LIKE A WILL, a revocable living trust is a way of detailing who should inherit your wealth after your death. But unlike a will, assets bequeathed via a living trust don’t go through probate. It’s also harder for disgruntled family members to challenge the terms of a living trust, and there isn’t the potential publicity that accompanies the probate process.
Why are these trusts referred to as revocable? Assets placed in the trust can be removed at any time. Is it really that advantageous to avoid probate? Much will depend on where you live. In some states, probate is a quick and easy process. In others, it’s costly and cumbersome.
Even if probate isn’t a great hassle where you live, you may want to establish a revocable living trust if you own a vacation home or other property in a different state from where you have your principal residence. If the trust holds this out-of-state property, your estate won’t have to go through probate in two separate states. A living trust can also help if you become incapacitated. Depending on the terms of the trust, your spouse or successor trustee should be able to manage the trust’s property without going to court to get the necessary authority.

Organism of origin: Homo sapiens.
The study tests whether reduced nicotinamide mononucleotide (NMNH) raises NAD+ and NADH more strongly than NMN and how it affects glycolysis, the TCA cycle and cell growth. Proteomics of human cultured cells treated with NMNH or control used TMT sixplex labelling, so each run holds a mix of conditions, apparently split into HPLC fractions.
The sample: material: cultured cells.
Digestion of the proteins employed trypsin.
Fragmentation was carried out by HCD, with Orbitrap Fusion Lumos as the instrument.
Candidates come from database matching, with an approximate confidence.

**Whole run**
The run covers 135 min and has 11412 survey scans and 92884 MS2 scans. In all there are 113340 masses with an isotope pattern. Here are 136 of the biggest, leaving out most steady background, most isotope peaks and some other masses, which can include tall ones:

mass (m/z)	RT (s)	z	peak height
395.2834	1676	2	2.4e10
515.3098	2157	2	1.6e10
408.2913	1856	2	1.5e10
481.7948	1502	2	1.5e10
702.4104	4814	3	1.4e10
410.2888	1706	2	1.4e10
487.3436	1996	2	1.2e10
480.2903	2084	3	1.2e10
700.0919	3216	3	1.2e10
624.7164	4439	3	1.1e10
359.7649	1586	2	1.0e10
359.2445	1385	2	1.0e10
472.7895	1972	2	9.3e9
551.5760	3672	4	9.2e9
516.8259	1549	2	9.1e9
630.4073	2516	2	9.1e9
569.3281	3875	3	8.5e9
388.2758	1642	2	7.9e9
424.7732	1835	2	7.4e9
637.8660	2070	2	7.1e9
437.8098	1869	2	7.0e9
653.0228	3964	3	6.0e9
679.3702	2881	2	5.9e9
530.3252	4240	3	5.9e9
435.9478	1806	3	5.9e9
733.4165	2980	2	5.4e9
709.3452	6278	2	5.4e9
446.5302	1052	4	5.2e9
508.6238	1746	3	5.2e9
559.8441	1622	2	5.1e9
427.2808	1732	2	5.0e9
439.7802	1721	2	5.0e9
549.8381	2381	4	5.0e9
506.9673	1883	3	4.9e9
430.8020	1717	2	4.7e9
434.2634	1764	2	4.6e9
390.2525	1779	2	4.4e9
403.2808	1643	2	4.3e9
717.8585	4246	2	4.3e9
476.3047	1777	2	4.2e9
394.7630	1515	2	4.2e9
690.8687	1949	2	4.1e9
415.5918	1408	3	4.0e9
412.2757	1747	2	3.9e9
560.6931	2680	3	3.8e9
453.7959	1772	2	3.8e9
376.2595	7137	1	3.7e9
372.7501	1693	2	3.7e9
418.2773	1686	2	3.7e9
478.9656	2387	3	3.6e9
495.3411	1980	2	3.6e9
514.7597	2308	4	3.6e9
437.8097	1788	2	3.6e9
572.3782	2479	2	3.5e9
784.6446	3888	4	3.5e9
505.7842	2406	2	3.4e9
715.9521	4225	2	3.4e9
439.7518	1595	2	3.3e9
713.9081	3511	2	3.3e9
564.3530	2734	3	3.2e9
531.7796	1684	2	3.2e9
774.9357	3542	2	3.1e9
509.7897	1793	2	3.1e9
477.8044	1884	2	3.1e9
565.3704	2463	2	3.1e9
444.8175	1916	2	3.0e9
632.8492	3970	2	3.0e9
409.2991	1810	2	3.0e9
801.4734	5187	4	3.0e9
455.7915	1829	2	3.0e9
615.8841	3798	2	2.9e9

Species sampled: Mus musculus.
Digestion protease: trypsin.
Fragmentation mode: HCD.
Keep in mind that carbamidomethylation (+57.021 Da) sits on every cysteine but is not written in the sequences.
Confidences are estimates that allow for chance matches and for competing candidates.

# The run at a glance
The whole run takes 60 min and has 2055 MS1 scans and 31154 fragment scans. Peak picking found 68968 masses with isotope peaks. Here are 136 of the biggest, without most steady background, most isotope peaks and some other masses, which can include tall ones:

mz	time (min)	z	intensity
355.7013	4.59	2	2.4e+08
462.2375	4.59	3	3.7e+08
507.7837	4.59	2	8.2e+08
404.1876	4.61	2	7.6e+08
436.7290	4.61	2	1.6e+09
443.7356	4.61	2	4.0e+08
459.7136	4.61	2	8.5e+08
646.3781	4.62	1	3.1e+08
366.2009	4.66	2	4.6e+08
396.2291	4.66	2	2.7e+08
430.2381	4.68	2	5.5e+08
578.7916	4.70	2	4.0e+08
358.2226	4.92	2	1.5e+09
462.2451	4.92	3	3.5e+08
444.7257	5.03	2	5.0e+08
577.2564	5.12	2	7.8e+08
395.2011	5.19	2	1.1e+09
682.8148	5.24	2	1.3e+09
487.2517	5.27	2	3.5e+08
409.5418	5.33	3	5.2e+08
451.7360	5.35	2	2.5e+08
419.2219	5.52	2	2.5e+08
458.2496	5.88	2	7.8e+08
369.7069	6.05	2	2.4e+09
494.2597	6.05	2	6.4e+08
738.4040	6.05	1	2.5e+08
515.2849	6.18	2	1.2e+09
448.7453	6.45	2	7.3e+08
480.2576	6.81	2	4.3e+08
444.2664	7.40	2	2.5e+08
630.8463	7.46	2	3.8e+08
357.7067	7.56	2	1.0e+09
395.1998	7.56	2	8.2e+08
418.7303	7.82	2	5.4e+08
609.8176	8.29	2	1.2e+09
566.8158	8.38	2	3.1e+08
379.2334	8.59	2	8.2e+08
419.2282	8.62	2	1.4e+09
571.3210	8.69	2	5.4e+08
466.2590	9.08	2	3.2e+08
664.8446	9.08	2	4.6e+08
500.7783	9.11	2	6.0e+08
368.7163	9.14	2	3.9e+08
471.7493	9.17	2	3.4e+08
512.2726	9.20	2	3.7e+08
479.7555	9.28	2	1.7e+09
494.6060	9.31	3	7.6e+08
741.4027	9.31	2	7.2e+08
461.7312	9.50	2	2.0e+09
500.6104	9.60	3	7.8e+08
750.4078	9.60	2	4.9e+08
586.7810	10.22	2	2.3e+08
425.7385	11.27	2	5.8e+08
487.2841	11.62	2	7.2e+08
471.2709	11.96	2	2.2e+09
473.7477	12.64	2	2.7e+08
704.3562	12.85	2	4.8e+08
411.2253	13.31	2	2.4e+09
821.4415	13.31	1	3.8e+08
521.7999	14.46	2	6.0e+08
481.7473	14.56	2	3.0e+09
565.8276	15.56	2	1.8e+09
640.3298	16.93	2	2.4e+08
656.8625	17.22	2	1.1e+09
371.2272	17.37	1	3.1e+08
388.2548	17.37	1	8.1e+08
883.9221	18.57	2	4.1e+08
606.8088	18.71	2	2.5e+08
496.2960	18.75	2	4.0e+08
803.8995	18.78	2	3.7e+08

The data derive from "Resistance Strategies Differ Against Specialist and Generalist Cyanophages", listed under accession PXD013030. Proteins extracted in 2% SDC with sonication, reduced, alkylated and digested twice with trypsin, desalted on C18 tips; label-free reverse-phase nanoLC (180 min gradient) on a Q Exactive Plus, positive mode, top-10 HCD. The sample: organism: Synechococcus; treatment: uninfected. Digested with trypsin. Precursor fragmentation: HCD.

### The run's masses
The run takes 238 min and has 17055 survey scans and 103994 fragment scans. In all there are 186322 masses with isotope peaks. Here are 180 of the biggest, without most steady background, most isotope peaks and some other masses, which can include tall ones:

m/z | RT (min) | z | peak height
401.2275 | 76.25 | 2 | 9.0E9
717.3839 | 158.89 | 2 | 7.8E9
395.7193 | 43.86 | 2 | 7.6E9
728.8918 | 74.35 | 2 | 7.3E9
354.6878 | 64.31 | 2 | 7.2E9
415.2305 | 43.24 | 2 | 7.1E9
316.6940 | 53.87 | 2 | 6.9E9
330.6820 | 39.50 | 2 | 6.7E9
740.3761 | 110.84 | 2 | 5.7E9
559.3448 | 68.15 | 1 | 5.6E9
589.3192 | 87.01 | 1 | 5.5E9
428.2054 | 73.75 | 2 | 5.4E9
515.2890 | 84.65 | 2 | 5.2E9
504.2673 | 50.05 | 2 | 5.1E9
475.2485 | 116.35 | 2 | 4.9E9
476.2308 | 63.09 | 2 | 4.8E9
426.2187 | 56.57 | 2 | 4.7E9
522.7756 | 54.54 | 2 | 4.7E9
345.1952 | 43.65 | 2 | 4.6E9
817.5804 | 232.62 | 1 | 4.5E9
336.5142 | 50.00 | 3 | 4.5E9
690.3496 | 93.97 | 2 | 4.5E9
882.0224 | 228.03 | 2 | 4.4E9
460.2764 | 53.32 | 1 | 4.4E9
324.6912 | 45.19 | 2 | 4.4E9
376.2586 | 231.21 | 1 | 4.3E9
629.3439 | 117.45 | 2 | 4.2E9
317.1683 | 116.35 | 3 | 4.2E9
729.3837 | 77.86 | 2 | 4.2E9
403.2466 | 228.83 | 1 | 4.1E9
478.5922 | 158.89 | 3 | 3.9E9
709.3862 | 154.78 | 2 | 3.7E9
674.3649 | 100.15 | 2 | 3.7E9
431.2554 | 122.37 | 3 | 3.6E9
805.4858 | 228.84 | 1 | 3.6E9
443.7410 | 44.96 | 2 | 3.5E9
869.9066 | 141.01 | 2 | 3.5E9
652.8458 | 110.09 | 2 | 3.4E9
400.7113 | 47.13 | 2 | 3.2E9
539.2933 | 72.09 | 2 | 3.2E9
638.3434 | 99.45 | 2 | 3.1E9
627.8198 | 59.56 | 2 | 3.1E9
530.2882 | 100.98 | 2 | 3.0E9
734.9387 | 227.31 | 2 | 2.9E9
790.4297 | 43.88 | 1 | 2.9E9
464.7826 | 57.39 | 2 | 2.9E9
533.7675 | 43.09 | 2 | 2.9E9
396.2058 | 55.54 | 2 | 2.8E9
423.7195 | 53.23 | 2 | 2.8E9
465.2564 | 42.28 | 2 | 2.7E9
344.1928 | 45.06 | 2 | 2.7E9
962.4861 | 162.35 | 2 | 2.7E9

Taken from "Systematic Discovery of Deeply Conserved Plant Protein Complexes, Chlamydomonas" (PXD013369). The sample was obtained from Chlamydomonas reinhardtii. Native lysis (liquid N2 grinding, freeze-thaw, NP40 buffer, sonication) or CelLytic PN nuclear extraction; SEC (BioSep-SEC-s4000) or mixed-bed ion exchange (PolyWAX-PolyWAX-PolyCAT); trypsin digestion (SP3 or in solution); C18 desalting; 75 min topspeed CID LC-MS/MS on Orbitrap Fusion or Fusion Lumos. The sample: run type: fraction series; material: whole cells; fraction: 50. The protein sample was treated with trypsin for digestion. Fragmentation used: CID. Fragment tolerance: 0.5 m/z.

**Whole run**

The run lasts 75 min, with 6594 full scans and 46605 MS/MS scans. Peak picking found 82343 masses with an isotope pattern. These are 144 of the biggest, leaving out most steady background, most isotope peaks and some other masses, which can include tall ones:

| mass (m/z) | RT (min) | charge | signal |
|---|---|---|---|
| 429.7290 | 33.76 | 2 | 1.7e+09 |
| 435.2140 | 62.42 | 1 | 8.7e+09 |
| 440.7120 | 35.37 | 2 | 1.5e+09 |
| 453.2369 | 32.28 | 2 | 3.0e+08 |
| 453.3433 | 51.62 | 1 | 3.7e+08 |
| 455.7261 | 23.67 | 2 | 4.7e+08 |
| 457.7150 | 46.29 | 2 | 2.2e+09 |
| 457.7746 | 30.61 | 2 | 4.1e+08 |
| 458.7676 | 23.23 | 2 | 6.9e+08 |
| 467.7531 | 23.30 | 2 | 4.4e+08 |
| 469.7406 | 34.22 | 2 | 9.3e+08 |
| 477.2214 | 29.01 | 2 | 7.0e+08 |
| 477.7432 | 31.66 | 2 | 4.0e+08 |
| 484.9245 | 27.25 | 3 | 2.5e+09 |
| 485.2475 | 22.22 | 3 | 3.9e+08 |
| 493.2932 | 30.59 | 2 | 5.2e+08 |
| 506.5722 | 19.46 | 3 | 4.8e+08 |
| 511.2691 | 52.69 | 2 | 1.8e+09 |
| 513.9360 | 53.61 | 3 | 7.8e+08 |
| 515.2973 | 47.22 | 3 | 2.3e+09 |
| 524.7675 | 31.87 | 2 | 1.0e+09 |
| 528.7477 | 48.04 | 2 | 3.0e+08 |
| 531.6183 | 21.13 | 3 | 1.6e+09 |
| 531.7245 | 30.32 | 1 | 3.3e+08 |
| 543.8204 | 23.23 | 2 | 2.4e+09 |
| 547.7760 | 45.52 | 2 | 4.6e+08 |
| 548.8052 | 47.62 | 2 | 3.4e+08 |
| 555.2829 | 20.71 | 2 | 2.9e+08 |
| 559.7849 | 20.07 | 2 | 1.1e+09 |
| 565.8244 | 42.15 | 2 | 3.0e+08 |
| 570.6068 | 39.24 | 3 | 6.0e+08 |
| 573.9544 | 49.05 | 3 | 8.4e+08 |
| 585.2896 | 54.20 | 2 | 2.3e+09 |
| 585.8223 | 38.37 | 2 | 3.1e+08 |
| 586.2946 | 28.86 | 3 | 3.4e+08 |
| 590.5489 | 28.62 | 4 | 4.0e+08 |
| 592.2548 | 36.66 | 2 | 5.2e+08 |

If you have a living trust, you still need a will. Inevitably, there will be some probate assets that are outside the trust at the time of your death. Your will can specify who should receive those assets. Also keep in mind that a living trust, on its own, doesn’t do anything to reduce estate taxes.
Next: Children’s Trusts